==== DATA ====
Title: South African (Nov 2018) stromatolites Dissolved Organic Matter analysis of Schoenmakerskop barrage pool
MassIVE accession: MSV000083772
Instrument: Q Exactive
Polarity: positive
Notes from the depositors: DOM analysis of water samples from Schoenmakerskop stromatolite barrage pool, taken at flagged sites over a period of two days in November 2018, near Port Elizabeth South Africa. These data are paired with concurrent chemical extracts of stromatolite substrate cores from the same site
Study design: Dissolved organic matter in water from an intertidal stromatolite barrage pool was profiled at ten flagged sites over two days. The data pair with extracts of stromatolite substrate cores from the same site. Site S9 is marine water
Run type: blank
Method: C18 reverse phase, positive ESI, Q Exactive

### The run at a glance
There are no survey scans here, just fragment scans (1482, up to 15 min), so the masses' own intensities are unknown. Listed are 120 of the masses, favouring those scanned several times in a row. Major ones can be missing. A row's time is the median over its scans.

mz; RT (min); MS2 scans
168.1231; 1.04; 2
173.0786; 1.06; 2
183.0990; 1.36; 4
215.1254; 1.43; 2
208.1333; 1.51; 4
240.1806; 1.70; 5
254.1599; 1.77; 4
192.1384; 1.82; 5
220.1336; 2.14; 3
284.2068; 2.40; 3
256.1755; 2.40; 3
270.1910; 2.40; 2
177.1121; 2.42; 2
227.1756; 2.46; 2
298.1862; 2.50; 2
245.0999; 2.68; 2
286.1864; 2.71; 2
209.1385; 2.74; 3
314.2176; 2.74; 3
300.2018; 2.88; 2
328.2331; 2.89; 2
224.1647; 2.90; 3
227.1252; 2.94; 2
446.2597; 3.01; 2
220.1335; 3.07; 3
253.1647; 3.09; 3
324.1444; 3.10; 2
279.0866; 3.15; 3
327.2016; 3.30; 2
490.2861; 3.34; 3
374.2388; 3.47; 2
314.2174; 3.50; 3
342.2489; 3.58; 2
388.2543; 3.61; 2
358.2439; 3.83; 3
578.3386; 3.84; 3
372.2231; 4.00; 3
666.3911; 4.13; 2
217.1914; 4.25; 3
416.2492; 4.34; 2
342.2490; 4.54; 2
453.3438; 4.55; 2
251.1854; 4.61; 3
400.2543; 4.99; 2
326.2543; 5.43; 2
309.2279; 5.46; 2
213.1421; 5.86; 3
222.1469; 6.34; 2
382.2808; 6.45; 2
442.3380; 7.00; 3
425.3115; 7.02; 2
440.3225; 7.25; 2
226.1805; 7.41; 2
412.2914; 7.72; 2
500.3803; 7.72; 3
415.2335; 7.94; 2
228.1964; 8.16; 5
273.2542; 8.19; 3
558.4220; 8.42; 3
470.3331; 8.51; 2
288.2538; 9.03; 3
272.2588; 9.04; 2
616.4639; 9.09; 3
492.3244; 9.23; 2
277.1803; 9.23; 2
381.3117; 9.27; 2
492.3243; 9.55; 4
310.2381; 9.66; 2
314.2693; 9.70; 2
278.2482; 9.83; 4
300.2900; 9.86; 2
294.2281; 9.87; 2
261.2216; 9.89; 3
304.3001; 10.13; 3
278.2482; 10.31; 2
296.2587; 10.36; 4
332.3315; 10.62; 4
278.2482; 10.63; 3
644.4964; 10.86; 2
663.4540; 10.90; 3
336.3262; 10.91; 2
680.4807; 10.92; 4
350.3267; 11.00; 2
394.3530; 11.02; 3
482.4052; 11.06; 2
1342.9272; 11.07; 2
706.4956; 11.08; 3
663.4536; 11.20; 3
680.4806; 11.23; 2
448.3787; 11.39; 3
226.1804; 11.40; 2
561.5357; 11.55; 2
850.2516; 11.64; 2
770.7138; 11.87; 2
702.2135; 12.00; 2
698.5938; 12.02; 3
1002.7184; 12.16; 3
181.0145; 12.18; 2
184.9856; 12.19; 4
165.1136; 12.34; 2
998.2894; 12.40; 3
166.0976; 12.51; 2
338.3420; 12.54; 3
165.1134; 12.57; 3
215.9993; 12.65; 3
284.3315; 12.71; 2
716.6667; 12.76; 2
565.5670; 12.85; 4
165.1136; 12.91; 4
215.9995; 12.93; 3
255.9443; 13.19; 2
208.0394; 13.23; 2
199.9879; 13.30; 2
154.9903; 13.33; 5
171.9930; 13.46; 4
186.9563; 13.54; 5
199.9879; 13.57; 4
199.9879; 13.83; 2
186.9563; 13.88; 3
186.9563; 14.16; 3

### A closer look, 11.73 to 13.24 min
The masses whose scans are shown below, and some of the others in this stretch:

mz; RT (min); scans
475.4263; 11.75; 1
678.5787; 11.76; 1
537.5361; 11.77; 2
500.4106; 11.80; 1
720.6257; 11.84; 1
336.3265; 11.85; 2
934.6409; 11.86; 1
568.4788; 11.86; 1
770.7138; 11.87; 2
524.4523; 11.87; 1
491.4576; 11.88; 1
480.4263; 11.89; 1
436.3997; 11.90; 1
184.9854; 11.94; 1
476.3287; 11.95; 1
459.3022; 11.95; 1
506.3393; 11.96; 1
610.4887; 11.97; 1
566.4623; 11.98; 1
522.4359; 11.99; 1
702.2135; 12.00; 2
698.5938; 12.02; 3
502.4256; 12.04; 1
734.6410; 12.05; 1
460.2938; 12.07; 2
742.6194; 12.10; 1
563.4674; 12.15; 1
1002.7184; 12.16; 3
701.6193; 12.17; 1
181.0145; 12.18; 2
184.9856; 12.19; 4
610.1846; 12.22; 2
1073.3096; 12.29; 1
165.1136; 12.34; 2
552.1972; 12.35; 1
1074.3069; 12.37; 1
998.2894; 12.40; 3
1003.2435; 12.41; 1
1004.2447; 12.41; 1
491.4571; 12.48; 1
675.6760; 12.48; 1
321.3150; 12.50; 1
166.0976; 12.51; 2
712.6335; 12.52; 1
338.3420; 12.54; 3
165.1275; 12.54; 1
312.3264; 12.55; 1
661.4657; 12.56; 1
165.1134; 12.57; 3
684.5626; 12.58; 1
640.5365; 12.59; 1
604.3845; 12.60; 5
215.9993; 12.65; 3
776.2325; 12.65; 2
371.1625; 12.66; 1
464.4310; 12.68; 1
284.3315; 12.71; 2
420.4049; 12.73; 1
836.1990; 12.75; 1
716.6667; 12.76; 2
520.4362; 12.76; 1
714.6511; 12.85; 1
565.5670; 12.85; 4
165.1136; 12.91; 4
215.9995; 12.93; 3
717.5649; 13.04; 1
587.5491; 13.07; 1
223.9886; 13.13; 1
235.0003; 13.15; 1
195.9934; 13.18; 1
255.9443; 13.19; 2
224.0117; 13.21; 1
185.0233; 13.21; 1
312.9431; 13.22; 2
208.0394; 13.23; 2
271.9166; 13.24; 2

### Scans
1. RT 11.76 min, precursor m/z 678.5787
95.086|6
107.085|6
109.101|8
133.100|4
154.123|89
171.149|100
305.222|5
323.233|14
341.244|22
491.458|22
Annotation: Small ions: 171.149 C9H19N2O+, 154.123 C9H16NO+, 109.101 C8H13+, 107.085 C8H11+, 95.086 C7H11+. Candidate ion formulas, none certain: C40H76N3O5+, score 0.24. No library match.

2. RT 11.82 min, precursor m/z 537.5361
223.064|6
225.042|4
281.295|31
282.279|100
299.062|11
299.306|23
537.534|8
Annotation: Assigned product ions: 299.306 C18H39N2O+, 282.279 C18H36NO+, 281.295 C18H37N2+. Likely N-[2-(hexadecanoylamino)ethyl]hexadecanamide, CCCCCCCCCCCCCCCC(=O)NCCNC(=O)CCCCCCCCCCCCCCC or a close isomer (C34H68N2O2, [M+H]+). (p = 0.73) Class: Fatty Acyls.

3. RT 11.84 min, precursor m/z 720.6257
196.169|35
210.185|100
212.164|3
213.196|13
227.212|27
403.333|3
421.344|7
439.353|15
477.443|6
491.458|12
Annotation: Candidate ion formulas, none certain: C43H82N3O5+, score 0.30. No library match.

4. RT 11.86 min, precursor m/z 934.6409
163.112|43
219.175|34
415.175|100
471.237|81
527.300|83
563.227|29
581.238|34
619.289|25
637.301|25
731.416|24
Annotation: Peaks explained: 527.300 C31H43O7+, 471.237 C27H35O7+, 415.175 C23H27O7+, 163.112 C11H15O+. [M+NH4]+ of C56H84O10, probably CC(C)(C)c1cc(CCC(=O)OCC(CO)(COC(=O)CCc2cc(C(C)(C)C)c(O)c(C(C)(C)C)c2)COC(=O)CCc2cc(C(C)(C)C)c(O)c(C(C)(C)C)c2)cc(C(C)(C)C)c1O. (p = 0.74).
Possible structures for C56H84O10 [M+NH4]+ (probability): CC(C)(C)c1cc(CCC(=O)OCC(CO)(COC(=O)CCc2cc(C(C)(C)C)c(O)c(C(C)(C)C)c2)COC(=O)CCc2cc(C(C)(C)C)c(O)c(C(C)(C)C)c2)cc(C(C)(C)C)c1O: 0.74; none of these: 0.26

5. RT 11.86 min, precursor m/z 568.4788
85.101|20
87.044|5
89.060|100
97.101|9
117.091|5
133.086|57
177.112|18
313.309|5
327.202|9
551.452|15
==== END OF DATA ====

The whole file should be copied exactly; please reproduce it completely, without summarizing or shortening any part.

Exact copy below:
Title: South African (Nov 2018) stromatolites Dissolved Organic Matter analysis of Schoenmakerskop barrage pool
MassIVE accession: MSV000083772
Instrument: Q Exactive
Polarity: positive
Notes from the depositors: DOM analysis of water samples from Schoenmakerskop stromatolite barrage pool, taken at flagged sites over a period of two days in November 2018, near Port Elizabeth South Africa. These data are paired with concurrent chemical extracts of stromatolite substrate cores from the same site
Study design: Dissolved organic matter in water from an intertidal stromatolite barrage pool was profiled at ten flagged sites over two days. The data pair with extracts of stromatolite substrate cores from the same site. Site S9 is marine water
Run type: blank
Method: C18 reverse phase, positive ESI, Q Exactive

### The run at a glance
There are no survey scans here, just fragment scans (1482, up to 15 min), so the masses' own intensities are unknown. Listed are 120 of the masses, favouring those scanned several times in a row. Major ones can be missing. A row's time is the median over its scans.

mz; RT (min); MS2 scans
168.1231; 1.04; 2
173.0786; 1.06; 2
183.0990; 1.36; 4
215.1254; 1.43; 2
208.1333; 1.51; 4
240.1806; 1.70; 5
254.1599; 1.77; 4
192.1384; 1.82; 5
220.1336; 2.14; 3
284.2068; 2.40; 3
256.1755; 2.40; 3
270.1910; 2.40; 2
177.1121; 2.42; 2
227.1756; 2.46; 2
298.1862; 2.50; 2
245.0999; 2.68; 2
286.1864; 2.71; 2
209.1385; 2.74; 3
314.2176; 2.74; 3
300.2018; 2.88; 2
328.2331; 2.89; 2
224.1647; 2.90; 3
227.1252; 2.94; 2
446.2597; 3.01; 2
220.1335; 3.07; 3
253.1647; 3.09; 3
324.1444; 3.10; 2
279.0866; 3.15; 3
327.2016; 3.30; 2
490.2861; 3.34; 3
374.2388; 3.47; 2
314.2174; 3.50; 3
342.2489; 3.58; 2
388.2543; 3.61; 2
358.2439; 3.83; 3
578.3386; 3.84; 3
372.2231; 4.00; 3
666.3911; 4.13; 2
217.1914; 4.25; 3
416.2492; 4.34; 2
342.2490; 4.54; 2
453.3438; 4.55; 2
251.1854; 4.61; 3
400.2543; 4.99; 2
326.2543; 5.43; 2
309.2279; 5.46; 2
213.1421; 5.86; 3
222.1469; 6.34; 2
382.2808; 6.45; 2
442.3380; 7.00; 3
425.3115; 7.02; 2
440.3225; 7.25; 2
226.1805; 7.41; 2
412.2914; 7.72; 2
500.3803; 7.72; 3
415.2335; 7.94; 2
228.1964; 8.16; 5
273.2542; 8.19; 3
558.4220; 8.42; 3
470.3331; 8.51; 2
288.2538; 9.03; 3
272.2588; 9.04; 2
616.4639; 9.09; 3
492.3244; 9.23; 2
277.1803; 9.23; 2
381.3117; 9.27; 2
492.3243; 9.55; 4
310.2381; 9.66; 2
314.2693; 9.70; 2
278.2482; 9.83; 4
300.2900; 9.86; 2
294.2281; 9.87; 2
261.2216; 9.89; 3
304.3001; 10.13; 3
278.2482; 10.31; 2
296.2587; 10.36; 4
332.3315; 10.62; 4
278.2482; 10.63; 3
644.4964; 10.86; 2
663.4540; 10.90; 3
336.3262; 10.91; 2
680.4807; 10.92; 4
350.3267; 11.00; 2
394.3530; 11.02; 3
482.4052; 11.06; 2
1342.9272; 11.07; 2
706.4956; 11.08; 3
663.4536; 11.20; 3
680.4806; 11.23; 2
448.3787; 11.39; 3
226.1804; 11.40; 2
561.5357; 11.55; 2
850.2516; 11.64; 2
770.7138; 11.87; 2
702.2135; 12.00; 2
698.5938; 12.02; 3
1002.7184; 12.16; 3
181.0145; 12.18; 2
184.9856; 12.19; 4
165.1136; 12.34; 2
998.2894; 12.40; 3
166.0976; 12.51; 2
338.3420; 12.54; 3
165.1134; 12.57; 3
215.9993; 12.65; 3
284.3315; 12.71; 2
716.6667; 12.76; 2
565.5670; 12.85; 4
165.1136; 12.91; 4
215.9995; 12.93; 3
255.9443; 13.19; 2
208.0394; 13.23; 2
199.9879; 13.30; 2
154.9903; 13.33; 5
171.9930; 13.46; 4
186.9563; 13.54; 5
199.9879; 13.57; 4
199.9879; 13.83; 2
186.9563; 13.88; 3
186.9563; 14.16; 3

### A closer look, 11.73 to 13.24 min
The masses whose scans are shown below, and some of the others in this stretch:

mz; RT (min); scans
475.4263; 11.75; 1
678.5787; 11.76; 1
537.5361; 11.77; 2
500.4106; 11.80; 1
720.6257; 11.84; 1
336.3265; 11.85; 2
934.6409; 11.86; 1
568.4788; 11.86; 1
770.7138; 11.87; 2
524.4523; 11.87; 1
491.4576; 11.88; 1
480.4263; 11.89; 1
436.3997; 11.90; 1
184.9854; 11.94; 1
476.3287; 11.95; 1
459.3022; 11.95; 1
506.3393; 11.96; 1
610.4887; 11.97; 1
566.4623; 11.98; 1
522.4359; 11.99; 1
702.2135; 12.00; 2
698.5938; 12.02; 3
502.4256; 12.04; 1
734.6410; 12.05; 1
460.2938; 12.07; 2
742.6194; 12.10; 1
563.4674; 12.15; 1
1002.7184; 12.16; 3
701.6193; 12.17; 1
181.0145; 12.18; 2
184.9856; 12.19; 4
610.1846; 12.22; 2
1073.3096; 12.29; 1
165.1136; 12.34; 2
552.1972; 12.35; 1
1074.3069; 12.37; 1
998.2894; 12.40; 3
1003.2435; 12.41; 1
1004.2447; 12.41; 1
491.4571; 12.48; 1
675.6760; 12.48; 1
321.3150; 12.50; 1
166.0976; 12.51; 2
712.6335; 12.52; 1
338.3420; 12.54; 3
165.1275; 12.54; 1
312.3264; 12.55; 1
661.4657; 12.56; 1
165.1134; 12.57; 3
684.5626; 12.58; 1
640.5365; 12.59; 1
604.3845; 12.60; 5
215.9993; 12.65; 3
776.2325; 12.65; 2
371.1625; 12.66; 1
464.4310; 12.68; 1
284.3315; 12.71; 2
420.4049; 12.73; 1
836.1990; 12.75; 1
716.6667; 12.76; 2
520.4362; 12.76; 1
714.6511; 12.85; 1
565.5670; 12.85; 4
165.1136; 12.91; 4
215.9995; 12.93; 3
717.5649; 13.04; 1
587.5491; 13.07; 1
223.9886; 13.13; 1
235.0003; 13.15; 1
195.9934; 13.18; 1
255.9443; 13.19; 2
224.0117; 13.21; 1
185.0233; 13.21; 1
312.9431; 13.22; 2
208.0394; 13.23; 2
271.9166; 13.24; 2

### Scans
1. RT 11.76 min, precursor m/z 678.5787
95.086|6
107.085|6
109.101|8
133.100|4
154.123|89
171.149|100
305.222|5
323.233|14
341.244|22
491.458|22
Annotation: Small ions: 171.149 C9H19N2O+, 154.123 C9H16NO+, 109.101 C8H13+, 107.085 C8H11+, 95.086 C7H11+. Candidate ion formulas, none certain: C40H76N3O5+, score 0.24. No library match.

2. RT 11.82 min, precursor m/z 537.5361
223.064|6
225.042|4
281.295|31
282.279|100
299.062|11
299.306|23
537.534|8
Annotation: Assigned product ions: 299.306 C18H39N2O+, 282.279 C18H36NO+, 281.295 C18H37N2+. Likely N-[2-(hexadecanoylamino)ethyl]hexadecanamide, CCCCCCCCCCCCCCCC(=O)NCCNC(=O)CCCCCCCCCCCCCCC or a close isomer (C34H68N2O2, [M+H]+). (p = 0.73) Class: Fatty Acyls.

3. RT 11.84 min, precursor m/z 720.6257
196.169|35
210.185|100
212.164|3
213.196|13
227.212|27
403.333|3
421.344|7
439.353|15
477.443|6
491.458|12
Annotation: Candidate ion formulas, none certain: C43H82N3O5+, score 0.30. No library match.

4. RT 11.86 min, precursor m/z 934.6409
163.112|43
219.175|34
415.175|100
471.237|81
527.300|83
563.227|29
581.238|34
619.289|25
637.301|25
731.416|24
Annotation: Peaks explained: 527.300 C31H43O7+, 471.237 C27H35O7+, 415.175 C23H27O7+, 163.112 C11H15O+. [M+NH4]+ of C56H84O10, probably CC(C)(C)c1cc(CCC(=O)OCC(CO)(COC(=O)CCc2cc(C(C)(C)C)c(O)c(C(C)(C)C)c2)COC(=O)CCc2cc(C(C)(C)C)c(O)c(C(C)(C)C)c2)cc(C(C)(C)C)c1O. (p = 0.74).
Possible structures for C56H84O10 [M+NH4]+ (probability): CC(C)(C)c1cc(CCC(=O)OCC(CO)(COC(=O)CCc2cc(C(C)(C)C)c(O)c(C(C)(C)C)c2)COC(=O)CCc2cc(C(C)(C)C)c(O)c(C(C)(C)C)c2)cc(C(C)(C)C)c1O: 0.74; none of these: 0.26

5. RT 11.86 min, precursor m/z 568.4788
85.101|20
87.044|5
89.060|100
97.101|9
117.091|5
133.086|57
177.112|18
313.309|5
327.202|9
551.452|15